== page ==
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One of the most versatile ornamental grasses, blue fescue can be used in many different ways. Plant it at the base of leggy shrubs or tall perennials, such as lilies, to help them blend with the landscape and offset the other plant's flowers or foliage. Plant in masses as a groundcover or in rows as an edging plant. Use as an accent in a rock garden or flower border. It even looks fabulous in containers!
Blue fescue is evergreen in all but its northernmost range. The fine bluish foliage looks best when it is fresh in spring and early summer. Seed heads turn tan when mature. You may want to cut them off to keep plants tidy.
Part Sun, Sun
Under 6 inches
6-10 inches wide
more varieties for Blue fescue
'Elijah Blue' blue fescue
Festuca glauca 'Elijah Blue' forms a compact 8- to 10-inch-tall tuft of fine bluish-green leaves. Zones 4-8
'Sea Urchin' blue fescue
Festuca glauca 'Sea Urchin' is also sometimes listed by its official name 'Seeigel'. It forms a dense10-inch-tall mound. Zones 4-8
plant Blue fescue with
The quintessential cottage flower, pinks are treasured for their grasslike blue-green foliage and abundant starry flowers, which are often spicily fragrant. Depending on the type of pink, flowers appear in spring or summer and tend to be pink, red, white, rose, or lavender, but come in nearly all shades except true blue. Plants range from tiny creeping groundcovers to 30-inch-tall cut flowers, which are a favorite with florists. Foliage is blue-green.Shown above: 'Firewitch' dianthus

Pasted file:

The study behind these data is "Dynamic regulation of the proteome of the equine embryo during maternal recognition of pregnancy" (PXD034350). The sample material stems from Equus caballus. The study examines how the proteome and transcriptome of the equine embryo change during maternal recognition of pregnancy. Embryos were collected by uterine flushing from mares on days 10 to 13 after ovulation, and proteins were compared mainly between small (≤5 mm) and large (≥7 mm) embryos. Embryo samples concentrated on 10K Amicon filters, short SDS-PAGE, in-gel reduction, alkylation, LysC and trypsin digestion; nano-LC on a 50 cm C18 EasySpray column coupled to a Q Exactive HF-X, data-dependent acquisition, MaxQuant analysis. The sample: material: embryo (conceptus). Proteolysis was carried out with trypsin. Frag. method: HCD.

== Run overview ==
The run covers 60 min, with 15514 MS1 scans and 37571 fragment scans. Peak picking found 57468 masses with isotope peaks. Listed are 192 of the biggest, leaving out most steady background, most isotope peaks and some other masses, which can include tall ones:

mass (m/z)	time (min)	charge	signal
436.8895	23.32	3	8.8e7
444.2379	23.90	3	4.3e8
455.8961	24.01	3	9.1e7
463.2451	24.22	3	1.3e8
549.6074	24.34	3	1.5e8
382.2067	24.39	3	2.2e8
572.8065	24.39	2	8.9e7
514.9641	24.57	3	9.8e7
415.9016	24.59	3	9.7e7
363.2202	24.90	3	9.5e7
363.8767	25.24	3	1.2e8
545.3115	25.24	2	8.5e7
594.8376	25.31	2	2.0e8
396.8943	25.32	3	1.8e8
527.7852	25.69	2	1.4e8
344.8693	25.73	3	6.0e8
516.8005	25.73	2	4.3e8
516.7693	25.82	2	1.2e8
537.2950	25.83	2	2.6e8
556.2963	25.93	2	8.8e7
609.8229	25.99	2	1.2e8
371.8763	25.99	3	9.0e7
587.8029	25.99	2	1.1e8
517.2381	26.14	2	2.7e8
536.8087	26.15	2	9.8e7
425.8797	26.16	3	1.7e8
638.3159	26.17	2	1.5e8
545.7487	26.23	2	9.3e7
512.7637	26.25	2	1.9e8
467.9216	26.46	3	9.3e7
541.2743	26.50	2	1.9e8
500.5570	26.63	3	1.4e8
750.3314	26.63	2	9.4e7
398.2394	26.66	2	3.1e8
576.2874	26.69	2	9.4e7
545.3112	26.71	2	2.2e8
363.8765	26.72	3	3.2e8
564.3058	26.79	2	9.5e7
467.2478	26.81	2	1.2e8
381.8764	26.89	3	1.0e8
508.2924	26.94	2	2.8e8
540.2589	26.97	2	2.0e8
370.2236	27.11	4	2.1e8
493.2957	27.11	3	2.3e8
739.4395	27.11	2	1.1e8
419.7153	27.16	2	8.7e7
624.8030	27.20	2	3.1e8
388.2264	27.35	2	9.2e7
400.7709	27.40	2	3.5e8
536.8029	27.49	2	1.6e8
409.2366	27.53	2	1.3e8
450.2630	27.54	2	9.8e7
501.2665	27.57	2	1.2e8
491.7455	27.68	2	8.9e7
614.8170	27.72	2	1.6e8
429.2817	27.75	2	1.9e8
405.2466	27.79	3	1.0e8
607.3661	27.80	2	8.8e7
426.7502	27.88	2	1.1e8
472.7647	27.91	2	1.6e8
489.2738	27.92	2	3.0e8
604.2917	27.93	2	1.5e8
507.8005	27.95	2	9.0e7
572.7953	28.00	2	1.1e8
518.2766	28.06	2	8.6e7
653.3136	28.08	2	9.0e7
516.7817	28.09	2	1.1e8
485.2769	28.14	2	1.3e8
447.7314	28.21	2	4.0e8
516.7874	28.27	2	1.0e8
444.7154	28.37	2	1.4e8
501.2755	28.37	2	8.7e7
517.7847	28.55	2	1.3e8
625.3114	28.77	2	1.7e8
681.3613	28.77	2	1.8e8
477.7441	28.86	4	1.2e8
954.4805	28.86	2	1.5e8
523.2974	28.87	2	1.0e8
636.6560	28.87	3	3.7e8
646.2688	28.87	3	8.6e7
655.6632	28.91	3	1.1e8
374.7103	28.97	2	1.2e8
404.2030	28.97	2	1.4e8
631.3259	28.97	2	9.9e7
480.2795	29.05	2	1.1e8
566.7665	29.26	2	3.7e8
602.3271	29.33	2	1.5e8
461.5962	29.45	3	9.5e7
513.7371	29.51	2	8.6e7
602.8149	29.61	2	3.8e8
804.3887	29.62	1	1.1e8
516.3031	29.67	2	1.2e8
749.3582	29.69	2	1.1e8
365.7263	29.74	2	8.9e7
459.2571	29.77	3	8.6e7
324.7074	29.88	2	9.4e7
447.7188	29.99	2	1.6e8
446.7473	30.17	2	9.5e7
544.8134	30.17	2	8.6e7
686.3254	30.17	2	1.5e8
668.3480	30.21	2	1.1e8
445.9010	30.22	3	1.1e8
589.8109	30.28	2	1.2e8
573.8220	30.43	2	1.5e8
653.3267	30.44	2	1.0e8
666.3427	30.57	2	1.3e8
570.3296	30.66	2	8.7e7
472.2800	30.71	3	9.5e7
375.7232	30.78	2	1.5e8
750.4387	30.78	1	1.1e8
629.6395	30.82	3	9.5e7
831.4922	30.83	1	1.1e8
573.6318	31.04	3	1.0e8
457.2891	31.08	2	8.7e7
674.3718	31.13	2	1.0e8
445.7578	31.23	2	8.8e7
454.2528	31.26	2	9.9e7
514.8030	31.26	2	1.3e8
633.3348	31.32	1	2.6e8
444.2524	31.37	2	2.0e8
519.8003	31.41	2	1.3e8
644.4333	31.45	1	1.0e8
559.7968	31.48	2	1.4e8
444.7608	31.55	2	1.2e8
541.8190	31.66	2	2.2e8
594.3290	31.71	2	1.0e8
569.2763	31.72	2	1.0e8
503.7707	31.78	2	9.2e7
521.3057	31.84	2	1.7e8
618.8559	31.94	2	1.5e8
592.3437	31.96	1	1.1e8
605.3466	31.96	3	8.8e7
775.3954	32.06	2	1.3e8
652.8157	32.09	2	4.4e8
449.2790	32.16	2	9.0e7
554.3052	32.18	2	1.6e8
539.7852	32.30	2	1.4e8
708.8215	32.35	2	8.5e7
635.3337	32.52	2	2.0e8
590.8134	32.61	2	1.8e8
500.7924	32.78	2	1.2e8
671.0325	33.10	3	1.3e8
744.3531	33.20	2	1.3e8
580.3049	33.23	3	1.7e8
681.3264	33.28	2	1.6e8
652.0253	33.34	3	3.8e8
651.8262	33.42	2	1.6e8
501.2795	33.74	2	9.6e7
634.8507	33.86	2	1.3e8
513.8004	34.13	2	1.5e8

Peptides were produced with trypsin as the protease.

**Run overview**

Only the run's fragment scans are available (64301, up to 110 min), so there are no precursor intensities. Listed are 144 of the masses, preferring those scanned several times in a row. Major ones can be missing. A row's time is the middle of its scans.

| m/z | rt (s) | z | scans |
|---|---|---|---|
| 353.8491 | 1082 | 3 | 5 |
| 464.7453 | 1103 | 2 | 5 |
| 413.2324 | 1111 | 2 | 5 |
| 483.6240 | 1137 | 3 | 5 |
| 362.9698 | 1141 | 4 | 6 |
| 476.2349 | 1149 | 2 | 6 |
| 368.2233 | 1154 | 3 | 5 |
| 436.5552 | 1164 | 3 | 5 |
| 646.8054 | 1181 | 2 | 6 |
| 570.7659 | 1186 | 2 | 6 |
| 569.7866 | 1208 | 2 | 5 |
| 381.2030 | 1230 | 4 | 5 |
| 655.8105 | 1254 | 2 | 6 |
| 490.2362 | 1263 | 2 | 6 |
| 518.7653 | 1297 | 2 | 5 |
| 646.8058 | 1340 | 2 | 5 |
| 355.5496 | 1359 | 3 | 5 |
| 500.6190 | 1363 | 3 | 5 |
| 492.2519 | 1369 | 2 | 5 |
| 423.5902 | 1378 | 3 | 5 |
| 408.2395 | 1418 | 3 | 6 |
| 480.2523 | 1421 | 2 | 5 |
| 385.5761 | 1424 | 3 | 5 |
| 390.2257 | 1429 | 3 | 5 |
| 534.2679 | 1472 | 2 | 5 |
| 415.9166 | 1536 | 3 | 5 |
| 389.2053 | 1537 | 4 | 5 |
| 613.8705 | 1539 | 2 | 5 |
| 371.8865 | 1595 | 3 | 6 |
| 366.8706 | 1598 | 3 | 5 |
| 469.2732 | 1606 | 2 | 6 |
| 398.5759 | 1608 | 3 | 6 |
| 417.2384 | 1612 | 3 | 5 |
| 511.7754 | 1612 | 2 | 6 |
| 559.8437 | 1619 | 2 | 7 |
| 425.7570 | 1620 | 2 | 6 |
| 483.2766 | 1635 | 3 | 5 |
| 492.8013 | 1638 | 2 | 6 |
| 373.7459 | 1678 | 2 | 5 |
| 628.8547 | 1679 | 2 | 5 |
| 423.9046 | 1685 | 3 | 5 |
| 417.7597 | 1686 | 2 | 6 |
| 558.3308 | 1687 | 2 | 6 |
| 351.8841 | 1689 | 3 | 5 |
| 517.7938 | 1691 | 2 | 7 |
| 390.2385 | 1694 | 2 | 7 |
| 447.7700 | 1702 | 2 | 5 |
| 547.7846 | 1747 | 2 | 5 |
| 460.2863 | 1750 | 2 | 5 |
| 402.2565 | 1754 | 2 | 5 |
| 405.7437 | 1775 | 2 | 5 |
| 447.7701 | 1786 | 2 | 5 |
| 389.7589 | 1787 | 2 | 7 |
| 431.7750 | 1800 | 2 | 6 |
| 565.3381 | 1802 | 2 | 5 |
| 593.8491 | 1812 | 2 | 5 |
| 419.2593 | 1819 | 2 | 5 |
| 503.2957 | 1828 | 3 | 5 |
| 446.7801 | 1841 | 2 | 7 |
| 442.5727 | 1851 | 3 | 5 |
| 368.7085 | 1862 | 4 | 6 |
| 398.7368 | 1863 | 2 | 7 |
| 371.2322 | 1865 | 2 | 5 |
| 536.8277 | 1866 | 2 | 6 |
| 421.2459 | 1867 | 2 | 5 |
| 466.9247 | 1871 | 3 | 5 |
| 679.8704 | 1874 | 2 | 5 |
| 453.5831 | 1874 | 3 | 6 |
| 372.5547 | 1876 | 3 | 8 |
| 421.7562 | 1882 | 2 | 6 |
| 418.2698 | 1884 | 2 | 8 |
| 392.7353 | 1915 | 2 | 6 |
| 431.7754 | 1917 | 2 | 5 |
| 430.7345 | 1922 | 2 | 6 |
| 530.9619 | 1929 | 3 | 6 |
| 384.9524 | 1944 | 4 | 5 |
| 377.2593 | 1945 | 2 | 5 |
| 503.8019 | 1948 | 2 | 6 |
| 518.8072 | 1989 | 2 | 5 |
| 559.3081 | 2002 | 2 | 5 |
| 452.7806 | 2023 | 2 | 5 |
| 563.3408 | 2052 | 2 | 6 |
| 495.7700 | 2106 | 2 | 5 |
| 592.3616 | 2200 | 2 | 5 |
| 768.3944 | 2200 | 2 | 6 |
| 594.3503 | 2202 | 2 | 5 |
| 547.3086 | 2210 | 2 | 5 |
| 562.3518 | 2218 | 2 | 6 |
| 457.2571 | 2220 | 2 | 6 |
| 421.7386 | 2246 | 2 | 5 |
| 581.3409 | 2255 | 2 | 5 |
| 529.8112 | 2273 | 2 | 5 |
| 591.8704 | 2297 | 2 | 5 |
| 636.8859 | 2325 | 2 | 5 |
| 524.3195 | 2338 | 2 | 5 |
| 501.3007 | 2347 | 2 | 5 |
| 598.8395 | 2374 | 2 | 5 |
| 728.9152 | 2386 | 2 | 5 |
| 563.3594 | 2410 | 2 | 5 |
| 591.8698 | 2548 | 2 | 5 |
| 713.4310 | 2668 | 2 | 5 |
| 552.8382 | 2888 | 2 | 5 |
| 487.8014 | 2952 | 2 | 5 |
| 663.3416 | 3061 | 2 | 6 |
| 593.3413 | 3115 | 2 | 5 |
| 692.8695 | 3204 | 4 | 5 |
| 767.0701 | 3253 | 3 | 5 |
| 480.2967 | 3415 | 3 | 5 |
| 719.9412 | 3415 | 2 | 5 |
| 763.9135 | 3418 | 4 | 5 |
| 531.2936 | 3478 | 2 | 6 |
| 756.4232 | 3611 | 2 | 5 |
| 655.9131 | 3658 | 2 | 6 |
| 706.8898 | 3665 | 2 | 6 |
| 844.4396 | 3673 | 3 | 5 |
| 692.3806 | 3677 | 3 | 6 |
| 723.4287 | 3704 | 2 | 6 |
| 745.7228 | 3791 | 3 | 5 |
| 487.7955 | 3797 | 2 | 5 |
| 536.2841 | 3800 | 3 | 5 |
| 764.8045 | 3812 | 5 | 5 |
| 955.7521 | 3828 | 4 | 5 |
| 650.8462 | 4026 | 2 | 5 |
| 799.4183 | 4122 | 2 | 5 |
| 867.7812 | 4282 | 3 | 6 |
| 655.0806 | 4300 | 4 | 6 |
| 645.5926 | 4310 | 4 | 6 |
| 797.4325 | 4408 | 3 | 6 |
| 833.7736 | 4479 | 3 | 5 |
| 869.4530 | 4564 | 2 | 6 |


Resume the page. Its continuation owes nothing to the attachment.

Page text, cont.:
Blanket flowers are wonderfully cheerful, long-blooming plants for hot, sunny gardens. They produce single or double daisy flowers through most of the summer and well into fall. The light brick red ray flowers are tipped with yellow -- the colors of Mexican blankets.Blanket flowers tolerate light frost and are seldom eaten by deer. Deadhead the flowers to keep them blooming consistently through the summer and into fall. Some species tend to be short-lived, especially if the soil is not well drained.
Shrub roses take the best of the hardiest rose species, and combine those traits with modern repeat blooming and diverse flower forms, colors and fragrances. Some shrub roses may grow tall, with vigorous, far-reaching canes; others stay compact. Recent rose breeding has focused on developing hardier shrub roses for landscaping that need little to no maintenance.